fallen by 29 to 55 per cent.
The fourth man had quickly developed an
upset stomach and was cut to one-third the
alcohol given others. His testosterone stayed
normal.
TWO OTHER MEN were tested at the
fifth day. In one, testosterone had fallen by

Sultan goes
shopping; $1.5
million worth

27 per cent. In the other it had fallen only
slightly.
All six men were described as "social
drinkers," normally drinking no more than
2.7 ounces of alcohol a week.
A report on the research appears in
Thursday's issue of the weekly New England
Journal of Medicine.
IN THEIR DISCUSSION, the authors, led
by Dr. Gary Gordon of the New York Medi-
cal College, noted that other hormonal chan-
ges seen in patients with alcohol - caused
cirrhosis, a liver disease, were not seen in
their normal subjects.
"Possibly, more chronic exposure to al-
cohol for a period of months to years would
be necessary to produce these changes,"
the authors said.
The doctors measured another hormone
produced in a different part of the body in
the other five men involved in the research
and said the production level of this hor-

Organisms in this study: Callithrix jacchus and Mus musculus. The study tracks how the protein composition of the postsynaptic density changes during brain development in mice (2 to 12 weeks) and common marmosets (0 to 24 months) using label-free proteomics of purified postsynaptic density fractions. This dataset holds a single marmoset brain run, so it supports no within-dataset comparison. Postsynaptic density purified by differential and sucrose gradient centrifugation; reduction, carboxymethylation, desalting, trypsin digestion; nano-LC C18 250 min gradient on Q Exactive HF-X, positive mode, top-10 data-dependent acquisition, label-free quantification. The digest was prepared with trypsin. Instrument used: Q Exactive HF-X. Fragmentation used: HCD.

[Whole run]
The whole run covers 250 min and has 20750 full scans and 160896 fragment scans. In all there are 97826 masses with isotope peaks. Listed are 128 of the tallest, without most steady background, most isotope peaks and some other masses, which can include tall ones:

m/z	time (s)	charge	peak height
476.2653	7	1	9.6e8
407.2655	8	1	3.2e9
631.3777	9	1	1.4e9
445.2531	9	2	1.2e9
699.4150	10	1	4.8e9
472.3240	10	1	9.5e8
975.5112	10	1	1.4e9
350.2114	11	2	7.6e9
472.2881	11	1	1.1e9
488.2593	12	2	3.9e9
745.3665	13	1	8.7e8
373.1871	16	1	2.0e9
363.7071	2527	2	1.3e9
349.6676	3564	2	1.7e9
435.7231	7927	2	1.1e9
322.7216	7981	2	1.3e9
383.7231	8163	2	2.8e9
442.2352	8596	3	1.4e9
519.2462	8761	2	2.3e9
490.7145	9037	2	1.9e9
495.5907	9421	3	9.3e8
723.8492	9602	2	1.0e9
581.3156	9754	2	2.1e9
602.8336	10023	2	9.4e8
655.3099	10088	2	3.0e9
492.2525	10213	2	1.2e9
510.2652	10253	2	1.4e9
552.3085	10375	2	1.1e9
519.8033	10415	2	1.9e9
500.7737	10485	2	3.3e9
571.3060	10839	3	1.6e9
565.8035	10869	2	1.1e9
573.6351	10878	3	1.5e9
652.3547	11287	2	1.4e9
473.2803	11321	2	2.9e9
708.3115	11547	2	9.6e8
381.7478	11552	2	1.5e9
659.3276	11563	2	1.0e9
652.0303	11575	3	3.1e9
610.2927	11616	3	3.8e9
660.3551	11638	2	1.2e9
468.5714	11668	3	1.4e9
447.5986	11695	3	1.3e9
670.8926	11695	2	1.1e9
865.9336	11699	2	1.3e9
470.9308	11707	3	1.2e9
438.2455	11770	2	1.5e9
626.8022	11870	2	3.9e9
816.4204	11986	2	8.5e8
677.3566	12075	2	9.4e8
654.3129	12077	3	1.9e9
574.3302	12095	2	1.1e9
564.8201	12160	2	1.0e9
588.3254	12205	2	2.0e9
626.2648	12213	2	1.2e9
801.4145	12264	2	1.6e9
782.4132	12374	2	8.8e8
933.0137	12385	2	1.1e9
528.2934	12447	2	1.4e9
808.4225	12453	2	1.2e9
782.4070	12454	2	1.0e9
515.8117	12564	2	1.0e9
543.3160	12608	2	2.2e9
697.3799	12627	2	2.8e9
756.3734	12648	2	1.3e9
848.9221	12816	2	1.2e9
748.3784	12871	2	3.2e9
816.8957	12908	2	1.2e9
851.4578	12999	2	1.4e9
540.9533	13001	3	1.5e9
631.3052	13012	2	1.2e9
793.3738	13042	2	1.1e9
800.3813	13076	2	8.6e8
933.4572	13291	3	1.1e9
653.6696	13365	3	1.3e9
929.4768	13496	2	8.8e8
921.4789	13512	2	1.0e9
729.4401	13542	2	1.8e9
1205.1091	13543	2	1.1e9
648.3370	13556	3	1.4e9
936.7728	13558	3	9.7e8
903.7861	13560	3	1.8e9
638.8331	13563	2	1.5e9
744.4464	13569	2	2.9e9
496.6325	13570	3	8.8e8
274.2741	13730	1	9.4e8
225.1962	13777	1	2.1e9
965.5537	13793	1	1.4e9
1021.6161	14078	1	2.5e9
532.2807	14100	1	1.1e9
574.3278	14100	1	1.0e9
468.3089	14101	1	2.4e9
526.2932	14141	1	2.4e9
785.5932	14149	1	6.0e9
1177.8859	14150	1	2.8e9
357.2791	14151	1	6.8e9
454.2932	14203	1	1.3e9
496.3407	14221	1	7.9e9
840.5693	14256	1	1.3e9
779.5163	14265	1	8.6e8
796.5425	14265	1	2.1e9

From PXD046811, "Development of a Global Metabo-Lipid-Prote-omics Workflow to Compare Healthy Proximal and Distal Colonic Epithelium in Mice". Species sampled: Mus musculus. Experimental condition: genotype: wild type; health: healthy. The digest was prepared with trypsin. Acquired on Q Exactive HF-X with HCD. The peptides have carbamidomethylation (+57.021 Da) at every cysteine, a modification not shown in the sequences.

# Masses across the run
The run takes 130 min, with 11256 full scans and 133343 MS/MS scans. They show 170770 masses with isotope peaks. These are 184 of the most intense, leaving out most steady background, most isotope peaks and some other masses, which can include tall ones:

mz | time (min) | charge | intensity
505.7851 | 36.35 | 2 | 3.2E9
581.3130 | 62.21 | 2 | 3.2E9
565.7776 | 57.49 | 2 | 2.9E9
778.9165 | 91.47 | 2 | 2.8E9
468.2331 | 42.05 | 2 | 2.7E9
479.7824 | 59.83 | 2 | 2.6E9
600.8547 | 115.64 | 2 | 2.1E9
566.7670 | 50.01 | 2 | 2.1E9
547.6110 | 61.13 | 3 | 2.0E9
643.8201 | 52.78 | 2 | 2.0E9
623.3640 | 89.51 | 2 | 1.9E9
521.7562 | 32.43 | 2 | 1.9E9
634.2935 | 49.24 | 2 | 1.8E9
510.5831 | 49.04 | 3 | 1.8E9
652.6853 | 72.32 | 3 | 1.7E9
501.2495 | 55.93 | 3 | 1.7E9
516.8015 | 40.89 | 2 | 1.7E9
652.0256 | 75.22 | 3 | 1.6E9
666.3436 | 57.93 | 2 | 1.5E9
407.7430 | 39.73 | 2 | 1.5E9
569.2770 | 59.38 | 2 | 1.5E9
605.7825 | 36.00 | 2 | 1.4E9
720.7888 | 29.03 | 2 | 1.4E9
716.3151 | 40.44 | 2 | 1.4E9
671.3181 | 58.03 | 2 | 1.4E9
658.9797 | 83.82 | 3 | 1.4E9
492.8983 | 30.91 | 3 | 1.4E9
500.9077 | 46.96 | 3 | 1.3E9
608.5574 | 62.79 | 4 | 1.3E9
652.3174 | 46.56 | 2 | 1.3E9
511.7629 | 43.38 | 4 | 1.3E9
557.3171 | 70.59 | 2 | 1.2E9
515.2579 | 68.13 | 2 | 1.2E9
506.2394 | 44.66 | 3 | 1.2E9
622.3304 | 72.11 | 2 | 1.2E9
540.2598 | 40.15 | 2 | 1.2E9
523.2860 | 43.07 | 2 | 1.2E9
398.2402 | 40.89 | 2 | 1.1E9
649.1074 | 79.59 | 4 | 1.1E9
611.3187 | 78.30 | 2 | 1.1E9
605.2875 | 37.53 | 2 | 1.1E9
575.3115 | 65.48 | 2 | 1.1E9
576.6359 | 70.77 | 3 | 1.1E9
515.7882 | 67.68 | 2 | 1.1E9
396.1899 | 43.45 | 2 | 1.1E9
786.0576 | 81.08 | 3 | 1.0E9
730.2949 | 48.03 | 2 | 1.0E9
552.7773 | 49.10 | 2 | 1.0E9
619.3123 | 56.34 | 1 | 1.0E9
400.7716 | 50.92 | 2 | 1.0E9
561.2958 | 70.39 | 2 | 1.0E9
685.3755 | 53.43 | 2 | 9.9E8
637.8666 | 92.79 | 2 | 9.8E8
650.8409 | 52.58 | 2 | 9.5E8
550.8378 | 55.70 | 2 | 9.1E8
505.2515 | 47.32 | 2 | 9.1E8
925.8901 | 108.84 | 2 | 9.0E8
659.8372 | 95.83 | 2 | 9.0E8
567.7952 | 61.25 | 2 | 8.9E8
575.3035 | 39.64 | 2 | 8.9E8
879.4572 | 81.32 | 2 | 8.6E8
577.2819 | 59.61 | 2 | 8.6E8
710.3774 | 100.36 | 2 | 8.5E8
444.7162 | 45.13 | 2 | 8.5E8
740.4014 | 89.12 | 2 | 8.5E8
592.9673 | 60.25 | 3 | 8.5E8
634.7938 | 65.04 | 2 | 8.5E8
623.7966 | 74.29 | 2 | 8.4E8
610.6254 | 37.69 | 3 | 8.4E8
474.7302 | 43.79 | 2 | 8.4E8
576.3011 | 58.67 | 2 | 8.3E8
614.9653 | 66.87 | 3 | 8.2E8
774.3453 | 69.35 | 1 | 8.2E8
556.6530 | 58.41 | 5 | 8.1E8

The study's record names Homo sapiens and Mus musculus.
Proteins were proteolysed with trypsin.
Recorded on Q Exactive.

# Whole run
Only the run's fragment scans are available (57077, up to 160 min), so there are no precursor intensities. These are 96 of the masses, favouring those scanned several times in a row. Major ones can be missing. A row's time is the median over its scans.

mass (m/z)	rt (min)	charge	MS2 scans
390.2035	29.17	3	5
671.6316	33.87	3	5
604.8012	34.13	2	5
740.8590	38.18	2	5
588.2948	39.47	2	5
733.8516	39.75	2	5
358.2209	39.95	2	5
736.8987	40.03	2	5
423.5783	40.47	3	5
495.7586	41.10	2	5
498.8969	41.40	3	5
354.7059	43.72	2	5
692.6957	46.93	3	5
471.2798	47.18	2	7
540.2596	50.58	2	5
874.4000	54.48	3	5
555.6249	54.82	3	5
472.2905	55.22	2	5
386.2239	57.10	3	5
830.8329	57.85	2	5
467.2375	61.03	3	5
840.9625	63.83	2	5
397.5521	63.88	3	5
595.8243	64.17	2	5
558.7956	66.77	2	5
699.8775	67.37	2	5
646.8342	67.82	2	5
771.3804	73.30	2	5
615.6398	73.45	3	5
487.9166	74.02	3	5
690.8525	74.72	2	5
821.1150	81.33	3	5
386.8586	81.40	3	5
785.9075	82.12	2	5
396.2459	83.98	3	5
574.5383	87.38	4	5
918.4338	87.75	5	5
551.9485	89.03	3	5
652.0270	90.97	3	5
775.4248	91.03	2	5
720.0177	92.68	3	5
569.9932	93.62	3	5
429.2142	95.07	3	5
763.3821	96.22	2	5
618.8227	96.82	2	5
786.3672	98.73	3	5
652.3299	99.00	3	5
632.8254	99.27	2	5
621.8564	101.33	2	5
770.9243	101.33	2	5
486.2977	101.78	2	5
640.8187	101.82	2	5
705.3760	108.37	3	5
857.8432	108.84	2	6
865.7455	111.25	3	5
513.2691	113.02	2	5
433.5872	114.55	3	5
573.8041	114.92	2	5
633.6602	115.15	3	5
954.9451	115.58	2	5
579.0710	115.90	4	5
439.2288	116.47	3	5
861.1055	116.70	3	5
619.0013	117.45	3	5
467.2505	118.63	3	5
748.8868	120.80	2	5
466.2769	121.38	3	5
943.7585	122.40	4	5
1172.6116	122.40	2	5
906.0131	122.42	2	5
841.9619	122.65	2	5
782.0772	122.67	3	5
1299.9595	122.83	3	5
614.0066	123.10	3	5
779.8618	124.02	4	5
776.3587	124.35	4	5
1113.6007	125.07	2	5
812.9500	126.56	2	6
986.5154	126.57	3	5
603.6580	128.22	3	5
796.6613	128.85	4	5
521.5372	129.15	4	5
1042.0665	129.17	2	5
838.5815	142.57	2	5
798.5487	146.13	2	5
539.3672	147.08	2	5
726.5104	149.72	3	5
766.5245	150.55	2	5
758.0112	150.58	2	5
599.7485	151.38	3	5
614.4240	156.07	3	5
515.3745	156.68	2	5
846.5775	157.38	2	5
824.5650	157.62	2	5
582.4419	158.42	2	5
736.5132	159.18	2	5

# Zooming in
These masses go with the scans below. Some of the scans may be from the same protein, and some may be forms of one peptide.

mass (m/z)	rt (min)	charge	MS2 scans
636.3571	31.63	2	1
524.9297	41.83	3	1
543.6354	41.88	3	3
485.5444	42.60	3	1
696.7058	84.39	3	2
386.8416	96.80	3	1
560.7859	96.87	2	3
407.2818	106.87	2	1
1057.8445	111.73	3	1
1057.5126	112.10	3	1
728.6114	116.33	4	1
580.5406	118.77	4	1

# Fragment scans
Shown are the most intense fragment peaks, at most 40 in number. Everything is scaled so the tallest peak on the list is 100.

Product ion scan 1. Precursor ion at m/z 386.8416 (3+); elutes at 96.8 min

mone had not declined. The doctors said
this indicated the alcohol was acting directly
on the testicles.
In an editorial commenting on the work,
Drs. David E. Van Thiel and Roger Lester of
the University of Pittsburgh School of Medi-
cine said, "The clinical effects of alcohol
ingestion on male sexual function are overt.
Corresponding changes in women have a
more subtle function."
They said they had no result yet from
studies of women and alcohol.

ROLLING MEADOWS, Ill. (o)
- The shopping list read like
a sultans ransom. Fittingly, the
Sultan of Oman was doing the
$1.5 million in shopping and,
paying the $194,500 to charterj
a Boeing 747 cargo jet to bring;
home the goods.
Qabus Bin Said, sultan of the;
oil-rich country on the south-
eastern coast of the Arabian
peninsula, placed the order sev-
eral months ago with Tom Oga-1
ra, director of merchandising;
for Maloney Coach Builders in
this Chicago suburb. Ogara left
with the cargo Monday. His of-
fice said yesterday that the sul-
tan's list included:
Six Cadillac Sevilles, a Cadil-
lac Eldorado, six Mercedes-
Benz sedans, a 25-foot speed-
boat, a Chevrolet Blazer, a Tar-
ga Porsche, a 911-S Porsche,
1,255 pieces of new luggage,
eight refrigerators, a gas range,
20,000 pounds of automotive
tools, two five-foot-high grape-
fruitntrees and two La-Z-Boy